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COLUMN: The implications of sportwashing

A look into the new term being thrown around in the world of sports

While relaxing on the couch after a long day of work, watching your favourite sport of choice as an escape from your nine-to-five, have you ever stopped to think about where the money that backs popular sport comes from?

Until recently, I certainly hadn’t. But, a new term being thrown around in the sporting world has piqued my interest and encouraged me to look at sports sponsorships with a more discerning eye: sportwashing.

The word is defined as the “practice of an organization, government, or country supporting sport or organizing sports events as a way to improve its reputation.”

The most recent instance of this reputation laundering that made headlines came earlier this month when

The PGA Tour signed an agreement with the Saudi-backed organization LIV Golf to form a larger golf enterprise.

Former world number one golfer Rory McIlroy was openly critical of LIV Golf when the organization was poaching his fellow competitors for their league last year, accusing them of “taking the easy way out.” A divide was created in golf, with some athletes deciding to betray tradition and take the big paycheque that the Saudi-backed league had to offer.

Now, McIlroy said he feels like a sacrificial lamb after the PGA did a reversal and agreed on the merger.

The Kingdom of Saudi Arabia has been investing in sports as part of Crown Prince Mohammed bin Salman’s ‘Vision 2030’ initiative, a document which outlines the kingdom’s plan to follow a “trans formative economic and social reform blueprint that is opening Saudi Arabia up to the world.”

Vision 2030 looks to reduce the kingdom’s dependence on oil, and investment is of course primarily for profit, but some have argued that its investment in sports like golf aims to improve its global image and veil its human rights record.

9/11 Families United, an organization consisting of family members of those murdered in the terrorist attacks of Sept. 11, 2001, has been vocal after news of the merger between the PGA and LIV Golf broke. The group has been critical of PGA Commissioner Jay Monahan, accusing him of going back on his word after he co-opted claims of Saudi sportwashing.

“Now the PGA and Monahan appear to have become just more paid Saudi shills, taking billions of dollars to cleanse the Saudi reputation so that Americans and the world will forget how the Kingdom spent their billions of dollars before 9/11 to fund terrorism, spread their vitriolic hatred of Americans, and finance al Qaeda and the murder of our loved ones,” wrote 9/11 Families United in a statement earlier this month.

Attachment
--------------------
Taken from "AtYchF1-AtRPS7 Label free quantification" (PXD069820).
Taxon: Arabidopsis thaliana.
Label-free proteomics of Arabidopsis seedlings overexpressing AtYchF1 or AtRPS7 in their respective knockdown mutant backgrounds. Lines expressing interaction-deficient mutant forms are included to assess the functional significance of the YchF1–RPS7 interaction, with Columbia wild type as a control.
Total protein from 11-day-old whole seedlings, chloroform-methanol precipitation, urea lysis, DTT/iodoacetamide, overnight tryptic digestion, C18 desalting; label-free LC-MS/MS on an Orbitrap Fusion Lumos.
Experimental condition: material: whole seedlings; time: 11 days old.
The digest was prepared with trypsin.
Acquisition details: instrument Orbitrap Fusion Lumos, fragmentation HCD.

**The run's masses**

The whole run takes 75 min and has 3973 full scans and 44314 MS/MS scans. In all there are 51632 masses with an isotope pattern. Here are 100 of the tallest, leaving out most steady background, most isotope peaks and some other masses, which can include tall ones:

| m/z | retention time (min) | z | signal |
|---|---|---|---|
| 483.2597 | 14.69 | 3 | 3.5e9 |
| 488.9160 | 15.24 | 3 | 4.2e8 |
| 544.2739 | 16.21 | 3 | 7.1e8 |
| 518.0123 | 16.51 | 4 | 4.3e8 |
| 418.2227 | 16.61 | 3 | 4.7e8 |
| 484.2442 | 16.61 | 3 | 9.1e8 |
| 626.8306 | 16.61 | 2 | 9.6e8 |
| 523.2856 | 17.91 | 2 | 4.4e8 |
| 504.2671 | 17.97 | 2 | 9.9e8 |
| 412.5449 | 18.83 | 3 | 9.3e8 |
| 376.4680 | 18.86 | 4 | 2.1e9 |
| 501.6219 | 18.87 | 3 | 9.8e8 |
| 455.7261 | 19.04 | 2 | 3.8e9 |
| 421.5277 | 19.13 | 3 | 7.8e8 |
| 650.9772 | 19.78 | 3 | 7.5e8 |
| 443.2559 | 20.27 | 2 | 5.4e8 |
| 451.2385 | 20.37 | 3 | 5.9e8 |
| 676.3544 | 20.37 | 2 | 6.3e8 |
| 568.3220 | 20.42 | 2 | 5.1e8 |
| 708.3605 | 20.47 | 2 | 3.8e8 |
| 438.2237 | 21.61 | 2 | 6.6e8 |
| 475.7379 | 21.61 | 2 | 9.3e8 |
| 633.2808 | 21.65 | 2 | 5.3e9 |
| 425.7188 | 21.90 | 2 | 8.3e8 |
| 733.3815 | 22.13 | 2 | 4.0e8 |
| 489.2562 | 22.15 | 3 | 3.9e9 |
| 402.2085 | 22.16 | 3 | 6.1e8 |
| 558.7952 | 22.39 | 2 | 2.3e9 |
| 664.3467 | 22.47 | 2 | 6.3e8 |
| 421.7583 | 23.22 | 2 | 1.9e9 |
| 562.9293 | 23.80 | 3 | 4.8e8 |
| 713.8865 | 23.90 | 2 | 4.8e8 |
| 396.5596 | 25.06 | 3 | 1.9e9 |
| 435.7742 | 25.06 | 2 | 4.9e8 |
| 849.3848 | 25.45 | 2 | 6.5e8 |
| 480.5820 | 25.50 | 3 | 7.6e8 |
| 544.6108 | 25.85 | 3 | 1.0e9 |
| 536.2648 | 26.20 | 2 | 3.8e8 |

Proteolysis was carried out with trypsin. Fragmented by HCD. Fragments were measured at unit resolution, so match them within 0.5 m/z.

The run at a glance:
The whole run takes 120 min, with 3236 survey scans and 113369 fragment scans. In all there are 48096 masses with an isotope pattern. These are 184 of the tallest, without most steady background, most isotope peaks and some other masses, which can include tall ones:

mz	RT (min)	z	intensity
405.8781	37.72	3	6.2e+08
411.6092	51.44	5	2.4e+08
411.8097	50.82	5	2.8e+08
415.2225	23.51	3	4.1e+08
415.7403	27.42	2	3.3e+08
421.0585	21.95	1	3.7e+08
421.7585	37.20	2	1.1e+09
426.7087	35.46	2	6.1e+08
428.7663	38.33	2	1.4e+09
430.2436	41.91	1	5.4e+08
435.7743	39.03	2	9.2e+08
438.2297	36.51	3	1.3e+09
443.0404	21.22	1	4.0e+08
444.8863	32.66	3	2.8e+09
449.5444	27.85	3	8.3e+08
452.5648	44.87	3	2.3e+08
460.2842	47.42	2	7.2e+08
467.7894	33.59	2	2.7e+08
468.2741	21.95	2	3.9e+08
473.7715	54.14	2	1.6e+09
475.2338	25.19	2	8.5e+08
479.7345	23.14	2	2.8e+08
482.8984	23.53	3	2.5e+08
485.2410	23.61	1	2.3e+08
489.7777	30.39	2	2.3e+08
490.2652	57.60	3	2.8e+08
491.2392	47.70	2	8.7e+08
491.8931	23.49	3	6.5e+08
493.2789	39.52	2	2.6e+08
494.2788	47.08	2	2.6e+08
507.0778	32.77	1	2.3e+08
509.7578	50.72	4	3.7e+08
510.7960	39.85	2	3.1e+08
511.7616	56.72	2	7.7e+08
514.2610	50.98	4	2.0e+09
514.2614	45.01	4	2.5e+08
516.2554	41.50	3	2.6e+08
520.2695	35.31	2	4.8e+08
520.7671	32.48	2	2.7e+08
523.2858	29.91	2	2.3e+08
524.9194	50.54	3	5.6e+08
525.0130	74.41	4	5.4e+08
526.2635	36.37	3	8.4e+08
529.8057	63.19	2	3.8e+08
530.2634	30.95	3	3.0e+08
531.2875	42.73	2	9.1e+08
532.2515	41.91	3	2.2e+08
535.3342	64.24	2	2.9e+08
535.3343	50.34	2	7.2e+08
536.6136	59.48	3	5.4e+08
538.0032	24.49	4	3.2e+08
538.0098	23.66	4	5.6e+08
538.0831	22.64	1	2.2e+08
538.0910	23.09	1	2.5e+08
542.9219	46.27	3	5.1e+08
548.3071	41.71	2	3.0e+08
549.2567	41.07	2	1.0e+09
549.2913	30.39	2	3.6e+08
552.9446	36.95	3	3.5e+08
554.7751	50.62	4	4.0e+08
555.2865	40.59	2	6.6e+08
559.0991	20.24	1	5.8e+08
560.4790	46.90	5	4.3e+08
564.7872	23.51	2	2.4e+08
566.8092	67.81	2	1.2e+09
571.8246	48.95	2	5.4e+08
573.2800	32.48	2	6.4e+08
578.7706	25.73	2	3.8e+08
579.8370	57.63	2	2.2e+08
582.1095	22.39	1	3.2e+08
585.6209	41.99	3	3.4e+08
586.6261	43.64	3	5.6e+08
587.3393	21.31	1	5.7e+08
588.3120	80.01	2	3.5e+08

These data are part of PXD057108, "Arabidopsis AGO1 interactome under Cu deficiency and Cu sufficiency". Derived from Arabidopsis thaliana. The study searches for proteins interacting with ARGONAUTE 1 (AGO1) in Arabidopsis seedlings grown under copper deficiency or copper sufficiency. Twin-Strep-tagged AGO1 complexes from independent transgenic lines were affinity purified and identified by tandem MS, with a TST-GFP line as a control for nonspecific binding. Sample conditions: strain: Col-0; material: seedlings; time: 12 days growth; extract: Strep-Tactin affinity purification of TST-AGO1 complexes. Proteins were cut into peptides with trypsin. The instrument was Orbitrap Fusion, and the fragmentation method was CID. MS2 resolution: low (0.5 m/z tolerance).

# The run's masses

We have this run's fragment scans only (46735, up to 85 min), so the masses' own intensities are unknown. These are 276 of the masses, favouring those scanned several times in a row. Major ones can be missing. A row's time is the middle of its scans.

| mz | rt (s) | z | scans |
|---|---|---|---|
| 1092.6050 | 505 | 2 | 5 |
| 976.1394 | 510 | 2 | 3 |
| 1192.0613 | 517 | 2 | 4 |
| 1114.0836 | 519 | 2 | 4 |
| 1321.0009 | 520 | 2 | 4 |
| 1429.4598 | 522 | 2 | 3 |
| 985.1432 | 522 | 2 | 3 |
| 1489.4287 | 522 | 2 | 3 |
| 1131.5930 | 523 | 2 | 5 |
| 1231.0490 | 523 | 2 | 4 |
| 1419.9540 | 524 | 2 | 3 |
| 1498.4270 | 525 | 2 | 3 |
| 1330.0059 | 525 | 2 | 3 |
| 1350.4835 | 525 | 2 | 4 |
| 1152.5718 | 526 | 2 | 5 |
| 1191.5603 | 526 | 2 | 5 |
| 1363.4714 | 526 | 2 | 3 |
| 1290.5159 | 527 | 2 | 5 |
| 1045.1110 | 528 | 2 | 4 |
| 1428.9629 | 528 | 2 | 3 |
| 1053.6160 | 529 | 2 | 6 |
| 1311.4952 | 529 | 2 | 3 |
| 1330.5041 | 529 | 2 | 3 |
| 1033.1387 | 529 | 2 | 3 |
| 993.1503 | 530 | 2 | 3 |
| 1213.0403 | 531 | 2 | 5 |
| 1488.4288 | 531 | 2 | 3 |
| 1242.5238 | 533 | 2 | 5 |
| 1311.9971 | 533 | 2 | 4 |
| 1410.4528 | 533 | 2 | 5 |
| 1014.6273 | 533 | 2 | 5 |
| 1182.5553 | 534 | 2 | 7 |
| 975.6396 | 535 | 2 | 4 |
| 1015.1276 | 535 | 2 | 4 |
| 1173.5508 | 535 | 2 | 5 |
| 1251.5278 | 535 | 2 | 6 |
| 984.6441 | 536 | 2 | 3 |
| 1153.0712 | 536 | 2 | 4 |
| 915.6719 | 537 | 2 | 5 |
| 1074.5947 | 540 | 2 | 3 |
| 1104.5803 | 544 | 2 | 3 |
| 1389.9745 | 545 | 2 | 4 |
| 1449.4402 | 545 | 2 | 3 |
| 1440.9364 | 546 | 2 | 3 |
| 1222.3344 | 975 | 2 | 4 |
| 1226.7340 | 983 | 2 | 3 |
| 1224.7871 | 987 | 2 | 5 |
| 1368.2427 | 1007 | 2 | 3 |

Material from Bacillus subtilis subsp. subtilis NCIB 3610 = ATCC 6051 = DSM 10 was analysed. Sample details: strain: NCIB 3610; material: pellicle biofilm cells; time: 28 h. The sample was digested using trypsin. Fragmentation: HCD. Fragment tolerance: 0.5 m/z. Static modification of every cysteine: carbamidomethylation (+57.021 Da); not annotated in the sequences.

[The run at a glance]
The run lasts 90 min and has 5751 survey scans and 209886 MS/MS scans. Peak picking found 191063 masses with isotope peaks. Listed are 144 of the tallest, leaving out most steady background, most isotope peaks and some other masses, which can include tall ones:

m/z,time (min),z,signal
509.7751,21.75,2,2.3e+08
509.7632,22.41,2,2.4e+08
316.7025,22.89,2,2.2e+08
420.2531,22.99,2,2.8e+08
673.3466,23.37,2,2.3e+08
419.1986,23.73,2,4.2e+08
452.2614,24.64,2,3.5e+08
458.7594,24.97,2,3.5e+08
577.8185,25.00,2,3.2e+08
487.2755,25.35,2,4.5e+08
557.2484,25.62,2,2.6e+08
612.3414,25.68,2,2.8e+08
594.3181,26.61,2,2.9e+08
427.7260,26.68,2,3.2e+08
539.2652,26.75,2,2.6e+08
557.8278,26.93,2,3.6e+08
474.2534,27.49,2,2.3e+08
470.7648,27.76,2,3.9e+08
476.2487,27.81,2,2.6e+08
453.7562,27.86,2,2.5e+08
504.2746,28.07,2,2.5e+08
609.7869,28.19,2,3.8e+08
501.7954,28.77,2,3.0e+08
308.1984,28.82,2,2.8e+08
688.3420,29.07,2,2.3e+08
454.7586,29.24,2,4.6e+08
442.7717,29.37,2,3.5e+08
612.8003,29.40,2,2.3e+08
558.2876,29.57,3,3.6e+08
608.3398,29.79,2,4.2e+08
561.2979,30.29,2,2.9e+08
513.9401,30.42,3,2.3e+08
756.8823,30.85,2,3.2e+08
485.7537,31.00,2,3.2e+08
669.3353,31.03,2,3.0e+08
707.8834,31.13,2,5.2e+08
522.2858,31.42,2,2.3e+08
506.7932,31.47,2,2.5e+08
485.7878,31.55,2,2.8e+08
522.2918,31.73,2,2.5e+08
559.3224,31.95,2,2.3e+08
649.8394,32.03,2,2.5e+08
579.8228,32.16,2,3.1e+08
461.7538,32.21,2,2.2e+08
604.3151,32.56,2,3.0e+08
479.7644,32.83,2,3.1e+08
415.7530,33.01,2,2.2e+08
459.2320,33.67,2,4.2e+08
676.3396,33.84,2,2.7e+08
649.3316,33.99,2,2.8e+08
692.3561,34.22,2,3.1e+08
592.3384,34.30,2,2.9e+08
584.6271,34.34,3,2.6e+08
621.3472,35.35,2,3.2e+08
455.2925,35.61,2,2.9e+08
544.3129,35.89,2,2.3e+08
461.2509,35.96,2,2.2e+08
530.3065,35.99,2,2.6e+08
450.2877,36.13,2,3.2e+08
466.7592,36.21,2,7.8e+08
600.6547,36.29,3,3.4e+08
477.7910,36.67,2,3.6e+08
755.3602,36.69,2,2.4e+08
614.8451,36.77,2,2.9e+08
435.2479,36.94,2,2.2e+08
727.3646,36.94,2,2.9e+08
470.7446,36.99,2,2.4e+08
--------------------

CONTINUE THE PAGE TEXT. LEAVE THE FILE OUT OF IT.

However, it isn’t just countries and kingdoms that have been accused of using sport to obscure their questionable decisions.

A recent study from Badvertising, a campaign to stop adverts and sponsorships fuelling climate change, demonstrates how high-carbon sponsors, like car and airline companies, are also sportwashing their negative impacts on snowfall.

Imagine seeing an advertisement for cigarettes at your local hockey arena. Because cigarettes actively impede our ability to breathe and play sports, wouldn’t that feel wrong? Their report released in February 2023, titled The Snow Thieves, argues that the same line of thinking should be applied to fossil fuel advertising in winter sports.

The report demonstrated how appealing the clean, healthy outdoor image of winter sports are for major polluters looking to advertise and identified 107 high-carbon sponsorship deals with skiing organizations, event organizers, teams and individual athletes.

The world’s biggest cross-country ski race, Vasaloppet, was sponsored by Preem, a Swedish energy company, and Volvo, a car manufacturer. According to the reports, these two companies alone are estimated to be responsible for the loss of 1,260 million tonnes of glacier ice each year, or 210 square kilometres of snow cover.

The report goes on to estimate that the automobile sector, one of the main carbon polluters fuelling negative climate change, accounted for $1.285 billion in sports-related sponsorships in 2018, roughly 64 per cent of all sponsorship money in sports at that time.

These are just a few examples of supposed sportwashing. The term itself is relatively new, but it’s a phenomenon that has arguably existed since the time of the Second World War when Mussolini’s fascist Italy hosted the 1934 World Cup.

Sport plays an important role in culture, and deciding whether or not you care who funds the sports you and your family enjoy could be an important question to ask yourself as you move forward.

Josh Piercey is the editor of the Revelstoke Review.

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